¡Si vuelan las Palmas, palman los loros!
("If the palms fly away, the parrots will too!")

The main threat for these two parrot species is the disappearance of the wax palm which is being exploited in an unsustainable fashion each year for the celebration of Palm Sunday. Thousands of wax palms are "harvested" every year to fulfill the demand for palms at this Easter Catholic celebration (the great majority of Ecuadorians are Catholics and very attached to such traditions). The extraction of the central leaves of the palm prevents its development and often causes the death of the specimen. Wax palms need around 25–30 years to reach their reproductive stage and more than 75–100 years to die off naturally and become suitable places in which the parrots can rest and build nests.

Aves&Conservación has established links with the Catholic Church in Ecuador and is lobbying to receive its official endorsement to promote the use of alternatives, such us corn leaves and eucalyptus, instead of wax palm.

Materials produced by Aves&Conservación and the Botanical Gardens of Quito (with the support of several other organisations), are being distributed before Easter at the Botanical Garden as well as outside Churches in the three main cities of the northern Andes Provinces (Imbabura, Pichincha and Tungurahua).

Failure to identify Scotland’s H5N1 swan highlights need for better data


UK Government officials have confirmed that the H5N1-positive swan discovered in Cellardyke, Scotland was a Whooper Swan Cygnus cygnus, not as previously thought a Mute Swan Cygnus olor.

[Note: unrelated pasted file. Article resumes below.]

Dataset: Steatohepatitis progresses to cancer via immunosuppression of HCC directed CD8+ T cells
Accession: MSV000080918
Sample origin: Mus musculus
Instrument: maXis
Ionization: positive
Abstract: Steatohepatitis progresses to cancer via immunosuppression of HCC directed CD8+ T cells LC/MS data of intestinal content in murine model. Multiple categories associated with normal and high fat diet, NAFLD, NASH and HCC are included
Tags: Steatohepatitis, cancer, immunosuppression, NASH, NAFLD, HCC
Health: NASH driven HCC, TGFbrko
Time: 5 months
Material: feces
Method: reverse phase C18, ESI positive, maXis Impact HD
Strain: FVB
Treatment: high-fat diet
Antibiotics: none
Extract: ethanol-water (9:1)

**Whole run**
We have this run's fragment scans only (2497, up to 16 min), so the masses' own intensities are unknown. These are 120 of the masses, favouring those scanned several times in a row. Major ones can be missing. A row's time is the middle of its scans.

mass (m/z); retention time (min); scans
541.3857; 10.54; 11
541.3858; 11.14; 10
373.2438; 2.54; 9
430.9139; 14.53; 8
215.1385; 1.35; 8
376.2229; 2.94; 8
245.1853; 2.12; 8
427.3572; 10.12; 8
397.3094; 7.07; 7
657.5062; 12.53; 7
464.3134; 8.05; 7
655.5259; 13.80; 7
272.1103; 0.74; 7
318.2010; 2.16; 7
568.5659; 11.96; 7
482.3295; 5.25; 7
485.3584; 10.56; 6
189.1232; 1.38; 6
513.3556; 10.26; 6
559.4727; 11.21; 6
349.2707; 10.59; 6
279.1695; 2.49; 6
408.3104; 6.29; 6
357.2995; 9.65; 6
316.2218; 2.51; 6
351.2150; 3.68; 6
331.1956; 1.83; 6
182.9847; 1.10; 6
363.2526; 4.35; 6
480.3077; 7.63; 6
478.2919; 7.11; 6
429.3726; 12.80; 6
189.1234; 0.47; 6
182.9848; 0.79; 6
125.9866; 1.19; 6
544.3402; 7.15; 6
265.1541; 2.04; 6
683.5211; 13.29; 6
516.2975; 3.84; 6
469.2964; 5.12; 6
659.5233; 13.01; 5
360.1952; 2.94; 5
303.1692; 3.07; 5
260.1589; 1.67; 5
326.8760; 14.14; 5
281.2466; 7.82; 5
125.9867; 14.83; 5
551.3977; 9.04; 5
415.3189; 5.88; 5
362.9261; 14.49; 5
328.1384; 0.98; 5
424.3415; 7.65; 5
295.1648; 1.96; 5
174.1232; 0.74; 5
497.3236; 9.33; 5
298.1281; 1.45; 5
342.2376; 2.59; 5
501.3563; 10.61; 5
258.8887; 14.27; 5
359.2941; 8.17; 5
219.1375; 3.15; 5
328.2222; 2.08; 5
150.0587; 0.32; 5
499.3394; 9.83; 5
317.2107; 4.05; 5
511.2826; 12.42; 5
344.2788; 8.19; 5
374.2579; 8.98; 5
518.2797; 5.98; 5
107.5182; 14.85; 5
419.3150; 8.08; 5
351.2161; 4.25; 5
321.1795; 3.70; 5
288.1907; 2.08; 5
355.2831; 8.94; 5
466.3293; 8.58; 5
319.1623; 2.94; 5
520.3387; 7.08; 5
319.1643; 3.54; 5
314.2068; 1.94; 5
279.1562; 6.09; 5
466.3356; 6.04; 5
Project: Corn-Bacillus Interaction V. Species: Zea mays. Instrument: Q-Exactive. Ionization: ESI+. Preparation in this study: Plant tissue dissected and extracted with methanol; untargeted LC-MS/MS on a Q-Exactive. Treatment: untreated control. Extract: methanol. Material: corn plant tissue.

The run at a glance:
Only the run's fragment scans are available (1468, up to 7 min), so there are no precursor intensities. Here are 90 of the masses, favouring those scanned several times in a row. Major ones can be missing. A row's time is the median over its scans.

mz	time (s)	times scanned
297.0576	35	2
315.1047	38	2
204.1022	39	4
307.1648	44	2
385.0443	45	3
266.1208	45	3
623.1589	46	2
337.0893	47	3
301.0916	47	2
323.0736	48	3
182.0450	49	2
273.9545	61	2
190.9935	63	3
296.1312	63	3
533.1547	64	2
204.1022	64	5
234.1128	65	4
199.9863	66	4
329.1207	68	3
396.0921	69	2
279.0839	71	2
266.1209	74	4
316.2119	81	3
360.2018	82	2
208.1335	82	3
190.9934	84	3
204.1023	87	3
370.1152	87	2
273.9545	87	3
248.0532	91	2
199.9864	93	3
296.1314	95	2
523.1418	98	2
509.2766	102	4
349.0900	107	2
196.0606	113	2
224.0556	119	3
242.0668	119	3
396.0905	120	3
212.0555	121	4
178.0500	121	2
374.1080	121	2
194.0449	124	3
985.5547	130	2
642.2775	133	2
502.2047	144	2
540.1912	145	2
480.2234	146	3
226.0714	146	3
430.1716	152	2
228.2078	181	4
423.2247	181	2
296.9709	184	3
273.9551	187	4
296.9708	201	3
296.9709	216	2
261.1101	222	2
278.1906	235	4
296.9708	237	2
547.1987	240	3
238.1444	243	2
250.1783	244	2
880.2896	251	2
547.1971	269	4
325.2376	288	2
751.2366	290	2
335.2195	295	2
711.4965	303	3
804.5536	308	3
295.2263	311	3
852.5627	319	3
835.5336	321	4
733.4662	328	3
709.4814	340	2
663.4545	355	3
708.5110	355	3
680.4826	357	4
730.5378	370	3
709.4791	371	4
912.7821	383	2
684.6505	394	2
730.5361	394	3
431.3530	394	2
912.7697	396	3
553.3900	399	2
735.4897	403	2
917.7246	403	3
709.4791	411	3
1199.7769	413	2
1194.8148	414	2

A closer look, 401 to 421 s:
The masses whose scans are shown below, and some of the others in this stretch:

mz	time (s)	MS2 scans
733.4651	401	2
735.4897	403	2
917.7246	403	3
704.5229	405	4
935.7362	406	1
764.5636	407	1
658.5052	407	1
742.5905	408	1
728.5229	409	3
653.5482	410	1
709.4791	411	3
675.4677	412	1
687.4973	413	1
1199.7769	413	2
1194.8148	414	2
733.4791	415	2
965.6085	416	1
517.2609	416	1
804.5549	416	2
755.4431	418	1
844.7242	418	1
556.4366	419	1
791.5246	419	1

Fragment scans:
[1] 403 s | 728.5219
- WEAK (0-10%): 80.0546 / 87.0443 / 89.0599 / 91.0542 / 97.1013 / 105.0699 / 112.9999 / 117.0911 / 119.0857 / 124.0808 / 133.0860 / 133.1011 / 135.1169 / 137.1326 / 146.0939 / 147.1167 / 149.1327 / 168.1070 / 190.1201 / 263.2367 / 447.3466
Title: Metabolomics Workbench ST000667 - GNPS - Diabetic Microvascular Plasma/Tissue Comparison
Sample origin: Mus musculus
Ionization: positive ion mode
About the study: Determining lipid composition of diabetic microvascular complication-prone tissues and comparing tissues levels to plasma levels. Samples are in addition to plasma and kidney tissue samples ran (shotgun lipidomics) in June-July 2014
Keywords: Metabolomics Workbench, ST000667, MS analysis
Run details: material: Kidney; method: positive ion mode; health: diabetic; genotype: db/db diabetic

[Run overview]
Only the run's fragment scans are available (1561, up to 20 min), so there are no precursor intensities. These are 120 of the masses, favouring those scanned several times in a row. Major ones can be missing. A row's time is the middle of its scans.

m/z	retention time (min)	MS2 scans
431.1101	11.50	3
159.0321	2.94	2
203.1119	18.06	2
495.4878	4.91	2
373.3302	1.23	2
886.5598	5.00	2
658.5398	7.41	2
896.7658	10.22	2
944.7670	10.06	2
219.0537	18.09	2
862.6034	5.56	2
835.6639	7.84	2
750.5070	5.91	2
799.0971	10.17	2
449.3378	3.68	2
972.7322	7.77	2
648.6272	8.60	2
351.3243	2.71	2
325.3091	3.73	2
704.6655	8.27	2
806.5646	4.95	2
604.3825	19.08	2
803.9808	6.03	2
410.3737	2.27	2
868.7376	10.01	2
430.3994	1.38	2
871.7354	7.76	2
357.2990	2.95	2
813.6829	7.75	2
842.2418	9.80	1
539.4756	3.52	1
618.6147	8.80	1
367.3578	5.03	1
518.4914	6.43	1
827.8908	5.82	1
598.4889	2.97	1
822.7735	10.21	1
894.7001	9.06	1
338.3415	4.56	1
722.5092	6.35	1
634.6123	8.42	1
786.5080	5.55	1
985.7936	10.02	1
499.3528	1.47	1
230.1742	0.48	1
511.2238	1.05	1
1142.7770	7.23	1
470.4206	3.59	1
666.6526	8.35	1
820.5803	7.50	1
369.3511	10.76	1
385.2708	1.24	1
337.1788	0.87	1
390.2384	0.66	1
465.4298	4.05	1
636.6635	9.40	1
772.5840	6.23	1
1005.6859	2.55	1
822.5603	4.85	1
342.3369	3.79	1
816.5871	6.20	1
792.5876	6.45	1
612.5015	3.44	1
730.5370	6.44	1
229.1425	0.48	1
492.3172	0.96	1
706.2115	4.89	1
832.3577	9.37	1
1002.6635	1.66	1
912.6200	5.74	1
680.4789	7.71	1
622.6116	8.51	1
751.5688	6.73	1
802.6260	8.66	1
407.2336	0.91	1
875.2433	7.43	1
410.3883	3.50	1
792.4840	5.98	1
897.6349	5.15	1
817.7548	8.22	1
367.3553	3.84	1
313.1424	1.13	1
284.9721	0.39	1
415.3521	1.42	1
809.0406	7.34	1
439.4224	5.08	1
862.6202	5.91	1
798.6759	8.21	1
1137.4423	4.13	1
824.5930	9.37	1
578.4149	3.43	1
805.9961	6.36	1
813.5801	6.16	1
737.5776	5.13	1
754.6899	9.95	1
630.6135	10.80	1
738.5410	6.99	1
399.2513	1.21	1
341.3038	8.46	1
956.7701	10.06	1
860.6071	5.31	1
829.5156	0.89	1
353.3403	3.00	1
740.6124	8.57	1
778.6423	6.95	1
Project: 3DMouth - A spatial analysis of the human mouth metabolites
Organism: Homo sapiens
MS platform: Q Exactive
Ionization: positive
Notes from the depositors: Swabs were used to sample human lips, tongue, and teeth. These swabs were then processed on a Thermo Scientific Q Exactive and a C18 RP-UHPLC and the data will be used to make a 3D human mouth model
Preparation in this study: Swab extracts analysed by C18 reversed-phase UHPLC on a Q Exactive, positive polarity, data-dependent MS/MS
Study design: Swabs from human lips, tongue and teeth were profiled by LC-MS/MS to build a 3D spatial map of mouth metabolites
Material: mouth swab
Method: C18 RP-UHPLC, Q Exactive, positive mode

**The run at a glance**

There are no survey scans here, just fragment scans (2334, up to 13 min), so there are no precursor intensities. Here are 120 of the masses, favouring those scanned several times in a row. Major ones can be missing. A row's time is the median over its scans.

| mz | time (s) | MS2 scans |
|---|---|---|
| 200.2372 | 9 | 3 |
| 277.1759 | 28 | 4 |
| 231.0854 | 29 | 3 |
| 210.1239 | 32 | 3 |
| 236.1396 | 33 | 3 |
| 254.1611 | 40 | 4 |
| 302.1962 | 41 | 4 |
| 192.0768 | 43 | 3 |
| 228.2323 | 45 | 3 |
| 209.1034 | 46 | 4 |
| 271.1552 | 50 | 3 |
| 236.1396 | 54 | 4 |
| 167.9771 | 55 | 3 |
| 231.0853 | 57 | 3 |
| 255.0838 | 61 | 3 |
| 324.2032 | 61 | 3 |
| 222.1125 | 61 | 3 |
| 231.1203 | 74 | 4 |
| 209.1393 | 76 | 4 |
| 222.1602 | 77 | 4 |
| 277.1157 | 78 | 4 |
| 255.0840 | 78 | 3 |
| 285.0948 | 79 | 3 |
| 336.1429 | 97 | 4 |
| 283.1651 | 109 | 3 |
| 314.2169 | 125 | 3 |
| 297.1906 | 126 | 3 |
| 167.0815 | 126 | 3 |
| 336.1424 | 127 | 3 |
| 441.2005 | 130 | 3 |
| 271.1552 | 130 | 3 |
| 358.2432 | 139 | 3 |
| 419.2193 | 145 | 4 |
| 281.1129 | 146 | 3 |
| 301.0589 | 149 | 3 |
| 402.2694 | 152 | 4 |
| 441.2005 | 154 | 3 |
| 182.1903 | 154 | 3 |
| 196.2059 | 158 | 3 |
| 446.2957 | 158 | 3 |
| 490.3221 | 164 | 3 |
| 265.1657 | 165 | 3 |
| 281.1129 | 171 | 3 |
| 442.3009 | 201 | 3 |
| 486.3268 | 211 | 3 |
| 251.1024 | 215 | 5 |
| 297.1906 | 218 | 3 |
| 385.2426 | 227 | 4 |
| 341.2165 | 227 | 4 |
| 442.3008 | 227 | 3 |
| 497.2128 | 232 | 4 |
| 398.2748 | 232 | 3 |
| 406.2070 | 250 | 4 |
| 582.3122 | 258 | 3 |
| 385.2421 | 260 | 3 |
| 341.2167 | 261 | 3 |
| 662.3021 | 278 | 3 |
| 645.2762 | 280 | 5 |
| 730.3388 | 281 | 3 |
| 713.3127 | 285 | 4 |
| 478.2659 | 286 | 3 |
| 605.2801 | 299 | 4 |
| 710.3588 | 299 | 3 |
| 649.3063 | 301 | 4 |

In contrast to the mainly resident/sedentary Mutes Swan, Whooper Swans are migratory. The Icelandic breeding population winters in North-west Europe, including Britain and Ireland, the low countries and the Baltic.

H5N1 was confirmed in several Whooper Swans in the Baltic during February and March. It seems plausible that the bird found in Scotland may have originated in this region and was attempting to migrate back to Iceland to breed, before becoming too sick to continue and alighting on the sea, said Andre Farrer of the RSPB (BirdLife in the UK).

However, it would be foolish at this stage, to dismiss the alternative theory that the swan was wintering in the UK, either in Fife or elsewhere, and contracted the virus locally from another species of waterfowl. For this reason the current restrictions should be kept in place and further surveillance of wild birds carried out, he added.

It wouldn’t be acceptable to report that a mallard duck died of a virus yet reporting that a wild bird has died of H5N1 is often all the information that is released by public authorities Dr Leon Bennun, BirdLife International’s Director of Policy

Initial identification in this instance had been hampered by the advanced state of decay of the carcass, and the species was only confirmed through DNA profiling. But according to Dr Leon Bennun, BirdLife International’s Director of Policy, studies of the aetiology of this disease world-wide have been held back by slack identification of the birds involved.

It wouldn’t be acceptable to report that a mallard duck died of a virus yet reporting that a wild bird has died of H5N1 is often all the information that is released by public authorities, Dr Bennun explained